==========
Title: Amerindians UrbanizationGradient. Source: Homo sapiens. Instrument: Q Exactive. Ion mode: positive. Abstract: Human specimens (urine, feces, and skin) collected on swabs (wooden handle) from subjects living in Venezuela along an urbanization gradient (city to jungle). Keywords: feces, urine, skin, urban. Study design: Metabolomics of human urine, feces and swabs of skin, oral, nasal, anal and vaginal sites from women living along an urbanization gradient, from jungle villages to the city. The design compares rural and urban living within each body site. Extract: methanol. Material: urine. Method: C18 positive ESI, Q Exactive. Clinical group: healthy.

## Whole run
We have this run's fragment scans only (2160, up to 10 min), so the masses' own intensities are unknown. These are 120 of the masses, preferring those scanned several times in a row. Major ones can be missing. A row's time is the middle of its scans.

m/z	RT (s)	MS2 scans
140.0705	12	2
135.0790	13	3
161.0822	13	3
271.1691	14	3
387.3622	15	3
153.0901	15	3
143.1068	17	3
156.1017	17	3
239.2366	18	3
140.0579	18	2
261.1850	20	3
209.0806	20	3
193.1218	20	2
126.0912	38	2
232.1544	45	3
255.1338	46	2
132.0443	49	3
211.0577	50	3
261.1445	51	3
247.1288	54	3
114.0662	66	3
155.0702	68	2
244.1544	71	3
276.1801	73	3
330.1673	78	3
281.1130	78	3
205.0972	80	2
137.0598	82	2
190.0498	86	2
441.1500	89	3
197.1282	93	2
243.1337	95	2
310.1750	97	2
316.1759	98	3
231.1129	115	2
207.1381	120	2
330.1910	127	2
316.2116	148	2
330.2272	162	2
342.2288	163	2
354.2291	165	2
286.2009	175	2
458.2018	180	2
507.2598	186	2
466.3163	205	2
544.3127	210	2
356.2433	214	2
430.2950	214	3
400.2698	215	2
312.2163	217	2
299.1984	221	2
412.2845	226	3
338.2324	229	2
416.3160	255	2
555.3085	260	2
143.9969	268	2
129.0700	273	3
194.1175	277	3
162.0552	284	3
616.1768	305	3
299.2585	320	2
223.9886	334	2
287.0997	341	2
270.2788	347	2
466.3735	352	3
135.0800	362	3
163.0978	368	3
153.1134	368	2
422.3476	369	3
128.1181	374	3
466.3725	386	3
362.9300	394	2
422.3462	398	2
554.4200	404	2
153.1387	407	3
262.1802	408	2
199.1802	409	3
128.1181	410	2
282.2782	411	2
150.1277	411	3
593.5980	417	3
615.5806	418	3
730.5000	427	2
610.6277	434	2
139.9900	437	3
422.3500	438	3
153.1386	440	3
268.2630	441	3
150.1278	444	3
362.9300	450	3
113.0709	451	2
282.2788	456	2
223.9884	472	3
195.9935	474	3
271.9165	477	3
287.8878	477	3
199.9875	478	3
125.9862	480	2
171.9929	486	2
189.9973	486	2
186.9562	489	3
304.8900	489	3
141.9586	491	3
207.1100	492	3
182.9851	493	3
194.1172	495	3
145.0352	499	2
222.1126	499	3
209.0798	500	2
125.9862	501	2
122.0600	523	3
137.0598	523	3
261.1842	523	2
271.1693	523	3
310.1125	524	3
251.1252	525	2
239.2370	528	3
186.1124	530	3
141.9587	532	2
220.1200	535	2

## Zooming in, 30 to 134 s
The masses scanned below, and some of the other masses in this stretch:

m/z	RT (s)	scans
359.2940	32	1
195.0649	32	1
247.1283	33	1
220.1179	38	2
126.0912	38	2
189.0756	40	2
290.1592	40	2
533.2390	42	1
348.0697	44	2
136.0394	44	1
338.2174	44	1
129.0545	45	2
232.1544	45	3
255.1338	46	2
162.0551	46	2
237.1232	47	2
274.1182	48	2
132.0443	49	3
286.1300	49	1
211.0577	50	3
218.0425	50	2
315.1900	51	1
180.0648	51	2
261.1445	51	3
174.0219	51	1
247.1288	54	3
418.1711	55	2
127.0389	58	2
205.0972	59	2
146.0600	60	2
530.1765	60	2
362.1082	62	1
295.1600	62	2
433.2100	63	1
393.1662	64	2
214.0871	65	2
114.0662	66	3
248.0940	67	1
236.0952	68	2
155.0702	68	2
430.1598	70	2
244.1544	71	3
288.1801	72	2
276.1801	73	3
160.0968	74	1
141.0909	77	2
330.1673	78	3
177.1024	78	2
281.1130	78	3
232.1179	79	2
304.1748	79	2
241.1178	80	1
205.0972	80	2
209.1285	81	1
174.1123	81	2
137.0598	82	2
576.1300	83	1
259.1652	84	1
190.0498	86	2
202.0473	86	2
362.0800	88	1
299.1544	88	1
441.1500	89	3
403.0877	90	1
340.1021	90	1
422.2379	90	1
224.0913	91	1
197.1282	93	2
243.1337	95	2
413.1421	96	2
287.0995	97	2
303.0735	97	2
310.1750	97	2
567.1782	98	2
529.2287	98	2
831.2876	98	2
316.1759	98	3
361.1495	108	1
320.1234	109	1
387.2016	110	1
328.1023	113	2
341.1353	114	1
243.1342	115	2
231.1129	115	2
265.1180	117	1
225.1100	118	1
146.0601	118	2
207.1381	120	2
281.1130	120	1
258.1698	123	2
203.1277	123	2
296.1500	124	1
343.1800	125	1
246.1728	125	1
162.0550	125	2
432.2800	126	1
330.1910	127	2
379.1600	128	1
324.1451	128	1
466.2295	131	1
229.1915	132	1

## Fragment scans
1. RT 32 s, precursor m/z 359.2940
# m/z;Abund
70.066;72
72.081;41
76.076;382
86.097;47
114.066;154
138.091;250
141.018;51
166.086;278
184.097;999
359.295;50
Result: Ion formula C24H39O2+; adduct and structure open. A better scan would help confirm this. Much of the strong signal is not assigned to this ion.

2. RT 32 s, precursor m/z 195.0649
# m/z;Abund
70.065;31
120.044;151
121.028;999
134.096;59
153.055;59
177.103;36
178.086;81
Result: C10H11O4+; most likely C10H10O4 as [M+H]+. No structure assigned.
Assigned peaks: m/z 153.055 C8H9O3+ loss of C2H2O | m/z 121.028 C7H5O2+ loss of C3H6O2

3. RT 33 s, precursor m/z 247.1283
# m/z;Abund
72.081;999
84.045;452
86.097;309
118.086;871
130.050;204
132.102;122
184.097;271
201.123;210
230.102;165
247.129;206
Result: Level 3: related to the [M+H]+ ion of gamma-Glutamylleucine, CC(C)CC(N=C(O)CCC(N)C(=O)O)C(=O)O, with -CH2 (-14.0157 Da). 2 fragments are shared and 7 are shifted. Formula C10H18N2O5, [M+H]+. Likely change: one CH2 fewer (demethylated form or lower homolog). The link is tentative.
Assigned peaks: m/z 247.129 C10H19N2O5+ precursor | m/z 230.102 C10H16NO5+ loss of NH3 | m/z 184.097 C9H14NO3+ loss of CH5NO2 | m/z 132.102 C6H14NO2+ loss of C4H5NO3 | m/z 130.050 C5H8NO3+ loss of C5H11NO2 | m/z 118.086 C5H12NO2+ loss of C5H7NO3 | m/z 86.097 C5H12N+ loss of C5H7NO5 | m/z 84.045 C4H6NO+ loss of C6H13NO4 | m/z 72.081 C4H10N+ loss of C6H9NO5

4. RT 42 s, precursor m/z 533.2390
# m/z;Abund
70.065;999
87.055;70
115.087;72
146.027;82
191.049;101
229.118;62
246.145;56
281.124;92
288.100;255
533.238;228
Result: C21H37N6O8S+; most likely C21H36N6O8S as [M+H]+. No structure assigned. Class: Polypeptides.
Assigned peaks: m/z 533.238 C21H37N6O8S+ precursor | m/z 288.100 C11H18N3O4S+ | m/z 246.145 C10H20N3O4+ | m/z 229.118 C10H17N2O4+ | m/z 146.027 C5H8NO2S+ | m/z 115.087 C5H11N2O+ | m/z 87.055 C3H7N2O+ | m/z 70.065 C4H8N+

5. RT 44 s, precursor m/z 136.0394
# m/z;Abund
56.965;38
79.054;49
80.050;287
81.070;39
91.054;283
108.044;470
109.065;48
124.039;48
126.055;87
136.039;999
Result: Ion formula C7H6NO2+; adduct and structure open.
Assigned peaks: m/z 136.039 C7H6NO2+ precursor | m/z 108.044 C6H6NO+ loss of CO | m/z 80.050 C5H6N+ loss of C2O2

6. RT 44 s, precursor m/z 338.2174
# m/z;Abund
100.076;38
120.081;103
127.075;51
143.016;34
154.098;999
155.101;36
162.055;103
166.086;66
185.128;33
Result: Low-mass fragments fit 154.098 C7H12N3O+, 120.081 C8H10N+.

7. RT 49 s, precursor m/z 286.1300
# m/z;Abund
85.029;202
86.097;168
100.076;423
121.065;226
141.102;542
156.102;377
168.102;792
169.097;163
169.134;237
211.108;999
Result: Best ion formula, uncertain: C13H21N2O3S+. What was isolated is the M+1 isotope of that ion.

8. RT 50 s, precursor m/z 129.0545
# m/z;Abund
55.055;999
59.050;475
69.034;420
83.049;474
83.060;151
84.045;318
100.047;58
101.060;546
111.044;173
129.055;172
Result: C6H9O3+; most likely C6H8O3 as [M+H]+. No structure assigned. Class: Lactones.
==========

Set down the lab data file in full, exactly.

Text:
Title: Amerindians UrbanizationGradient. Source: Homo sapiens. Instrument: Q Exactive. Ion mode: positive. Abstract: Human specimens (urine, feces, and skin) collected on swabs (wooden handle) from subjects living in Venezuela along an urbanization gradient (city to jungle). Keywords: feces, urine, skin, urban. Study design: Metabolomics of human urine, feces and swabs of skin, oral, nasal, anal and vaginal sites from women living along an urbanization gradient, from jungle villages to the city. The design compares rural and urban living within each body site. Extract: methanol. Material: urine. Method: C18 positive ESI, Q Exactive. Clinical group: healthy.

## Whole run
We have this run's fragment scans only (2160, up to 10 min), so the masses' own intensities are unknown. These are 120 of the masses, preferring those scanned several times in a row. Major ones can be missing. A row's time is the middle of its scans.

m/z	RT (s)	MS2 scans
140.0705	12	2
135.0790	13	3
161.0822	13	3
271.1691	14	3
387.3622	15	3
153.0901	15	3
143.1068	17	3
156.1017	17	3
239.2366	18	3
140.0579	18	2
261.1850	20	3
209.0806	20	3
193.1218	20	2
126.0912	38	2
232.1544	45	3
255.1338	46	2
132.0443	49	3
211.0577	50	3
261.1445	51	3
247.1288	54	3
114.0662	66	3
155.0702	68	2
244.1544	71	3
276.1801	73	3
330.1673	78	3
281.1130	78	3
205.0972	80	2
137.0598	82	2
190.0498	86	2
441.1500	89	3
197.1282	93	2
243.1337	95	2
310.1750	97	2
316.1759	98	3
231.1129	115	2
207.1381	120	2
330.1910	127	2
316.2116	148	2
330.2272	162	2
342.2288	163	2
354.2291	165	2
286.2009	175	2
458.2018	180	2
507.2598	186	2
466.3163	205	2
544.3127	210	2
356.2433	214	2
430.2950	214	3
400.2698	215	2
312.2163	217	2
299.1984	221	2
412.2845	226	3
338.2324	229	2
416.3160	255	2
555.3085	260	2
143.9969	268	2
129.0700	273	3
194.1175	277	3
162.0552	284	3
616.1768	305	3
299.2585	320	2
223.9886	334	2
287.0997	341	2
270.2788	347	2
466.3735	352	3
135.0800	362	3
163.0978	368	3
153.1134	368	2
422.3476	369	3
128.1181	374	3
466.3725	386	3
362.9300	394	2
422.3462	398	2
554.4200	404	2
153.1387	407	3
262.1802	408	2
199.1802	409	3
128.1181	410	2
282.2782	411	2
150.1277	411	3
593.5980	417	3
615.5806	418	3
730.5000	427	2
610.6277	434	2
139.9900	437	3
422.3500	438	3
153.1386	440	3
268.2630	441	3
150.1278	444	3
362.9300	450	3
113.0709	451	2
282.2788	456	2
223.9884	472	3
195.9935	474	3
271.9165	477	3
287.8878	477	3
199.9875	478	3
125.9862	480	2
171.9929	486	2
189.9973	486	2
186.9562	489	3
304.8900	489	3
141.9586	491	3
207.1100	492	3
182.9851	493	3
194.1172	495	3
145.0352	499	2
222.1126	499	3
209.0798	500	2
125.9862	501	2
122.0600	523	3
137.0598	523	3
261.1842	523	2
271.1693	523	3
310.1125	524	3
251.1252	525	2
239.2370	528	3
186.1124	530	3
141.9587	532	2
220.1200	535	2

## Zooming in, 30 to 134 s
The masses scanned below, and some of the other masses in this stretch:

m/z	RT (s)	scans
359.2940	32	1
195.0649	32	1
247.1283	33	1
220.1179	38	2
126.0912	38	2
189.0756	40	2
290.1592	40	2
533.2390	42	1
348.0697	44	2
136.0394	44	1
338.2174	44	1
129.0545	45	2
232.1544	45	3
255.1338	46	2
162.0551	46	2
237.1232	47	2
274.1182	48	2
132.0443	49	3
286.1300	49	1
211.0577	50	3
218.0425	50	2
315.1900	51	1
180.0648	51	2
261.1445	51	3
174.0219	51	1
247.1288	54	3
418.1711	55	2
127.0389	58	2
205.0972	59	2
146.0600	60	2
530.1765	60	2
362.1082	62	1
295.1600	62	2
433.2100	63	1
393.1662	64	2
214.0871	65	2
114.0662	66	3
248.0940	67	1
236.0952	68	2
155.0702	68	2
430.1598	70	2
244.1544	71	3
288.1801	72	2
276.1801	73	3
160.0968	74	1
141.0909	77	2
330.1673	78	3
177.1024	78	2
281.1130	78	3
232.1179	79	2
304.1748	79	2
241.1178	80	1
205.0972	80	2
209.1285	81	1
174.1123	81	2
137.0598	82	2
576.1300	83	1
259.1652	84	1
190.0498	86	2
202.0473	86	2
362.0800	88	1
299.1544	88	1
441.1500	89	3
403.0877	90	1
340.1021	90	1
422.2379	90	1
224.0913	91	1
197.1282	93	2
243.1337	95	2
413.1421	96	2
287.0995	97	2
303.0735	97	2
310.1750	97	2
567.1782	98	2
529.2287	98	2
831.2876	98	2
316.1759	98	3
361.1495	108	1
320.1234	109	1
387.2016	110	1
328.1023	113	2
341.1353	114	1
243.1342	115	2
231.1129	115	2
265.1180	117	1
225.1100	118	1
146.0601	118	2
207.1381	120	2
281.1130	120	1
258.1698	123	2
203.1277	123	2
296.1500	124	1
343.1800	125	1
246.1728	125	1
162.0550	125	2
432.2800	126	1
330.1910	127	2
379.1600	128	1
324.1451	128	1
466.2295	131	1
229.1915	132	1

## Fragment scans
1. RT 32 s, precursor m/z 359.2940
# m/z;Abund
70.066;72
72.081;41
76.076;382
86.097;47
114.066;154
138.091;250
141.018;51
166.086;278
184.097;999
359.295;50
Result: Ion formula C24H39O2+; adduct and structure open. A better scan would help confirm this. Much of the strong signal is not assigned to this ion.

2. RT 32 s, precursor m/z 195.0649
# m/z;Abund
70.065;31
120.044;151
121.028;999
134.096;59
153.055;59
177.103;36
178.086;81
Result: C10H11O4+; most likely C10H10O4 as [M+H]+. No structure assigned.
Assigned peaks: m/z 153.055 C8H9O3+ loss of C2H2O | m/z 121.028 C7H5O2+ loss of C3H6O2

3. RT 33 s, precursor m/z 247.1283
# m/z;Abund
72.081;999
84.045;452
86.097;309
118.086;871
130.050;204
132.102;122
184.097;271
201.123;210
230.102;165
247.129;206
Result: Level 3: related to the [M+H]+ ion of gamma-Glutamylleucine, CC(C)CC(N=C(O)CCC(N)C(=O)O)C(=O)O, with -CH2 (-14.0157 Da). 2 fragments are shared and 7 are shifted. Formula C10H18N2O5, [M+H]+. Likely change: one CH2 fewer (demethylated form or lower homolog). The link is tentative.
Assigned peaks: m/z 247.129 C10H19N2O5+ precursor | m/z 230.102 C10H16NO5+ loss of NH3 | m/z 184.097 C9H14NO3+ loss of CH5NO2 | m/z 132.102 C6H14NO2+ loss of C4H5NO3 | m/z 130.050 C5H8NO3+ loss of C5H11NO2 | m/z 118.086 C5H12NO2+ loss of C5H7NO3 | m/z 86.097 C5H12N+ loss of C5H7NO5 | m/z 84.045 C4H6NO+ loss of C6H13NO4 | m/z 72.081 C4H10N+ loss of C6H9NO5

4. RT 42 s, precursor m/z 533.2390
# m/z;Abund
70.065;999
87.055;70
115.087;72
146.027;82
191.049;101
229.118;62
246.145;56
281.124;92
288.100;255
533.238;228
Result: C21H37N6O8S+; most likely C21H36N6O8S as [M+H]+. No structure assigned. Class: Polypeptides.
Assigned peaks: m/z 533.238 C21H37N6O8S+ precursor | m/z 288.100 C11H18N3O4S+ | m/z 246.145 C10H20N3O4+ | m/z 229.118 C10H17N2O4+ | m/z 146.027 C5H8NO2S+ | m/z 115.087 C5H11N2O+ | m/z 87.055 C3H7N2O+ | m/z 70.065 C4H8N+

5. RT 44 s, precursor m/z 136.0394
# m/z;Abund
56.965;38
79.054;49
80.050;287
81.070;39
91.054;283
108.044;470
109.065;48
124.039;48
126.055;87
136.039;999
Result: Ion formula C7H6NO2+; adduct and structure open.
Assigned peaks: m/z 136.039 C7H6NO2+ precursor | m/z 108.044 C6H6NO+ loss of CO | m/z 80.050 C5H6N+ loss of C2O2

6. RT 44 s, precursor m/z 338.2174
# m/z;Abund
100.076;38
120.081;103
127.075;51
143.016;34
154.098;999
155.101;36
162.055;103
166.086;66
185.128;33
Result: Low-mass fragments fit 154.098 C7H12N3O+, 120.081 C8H10N+.

7. RT 49 s, precursor m/z 286.1300
# m/z;Abund
85.029;202
86.097;168
100.076;423
121.065;226
141.102;542
156.102;377
168.102;792
169.097;163
169.134;237
211.108;999
Result: Best ion formula, uncertain: C13H21N2O3S+. What was isolated is the M+1 isotope of that ion.

8. RT 50 s, precursor m/z 129.0545
# m/z;Abund
55.055;999
59.050;475
69.034;420
83.049;474
83.060;151
84.045;318
100.047;58
101.060;546
111.044;173
129.055;172
Result: C6H9O3+; most likely C6H8O3 as [M+H]+. No structure assigned. Class: Lactones.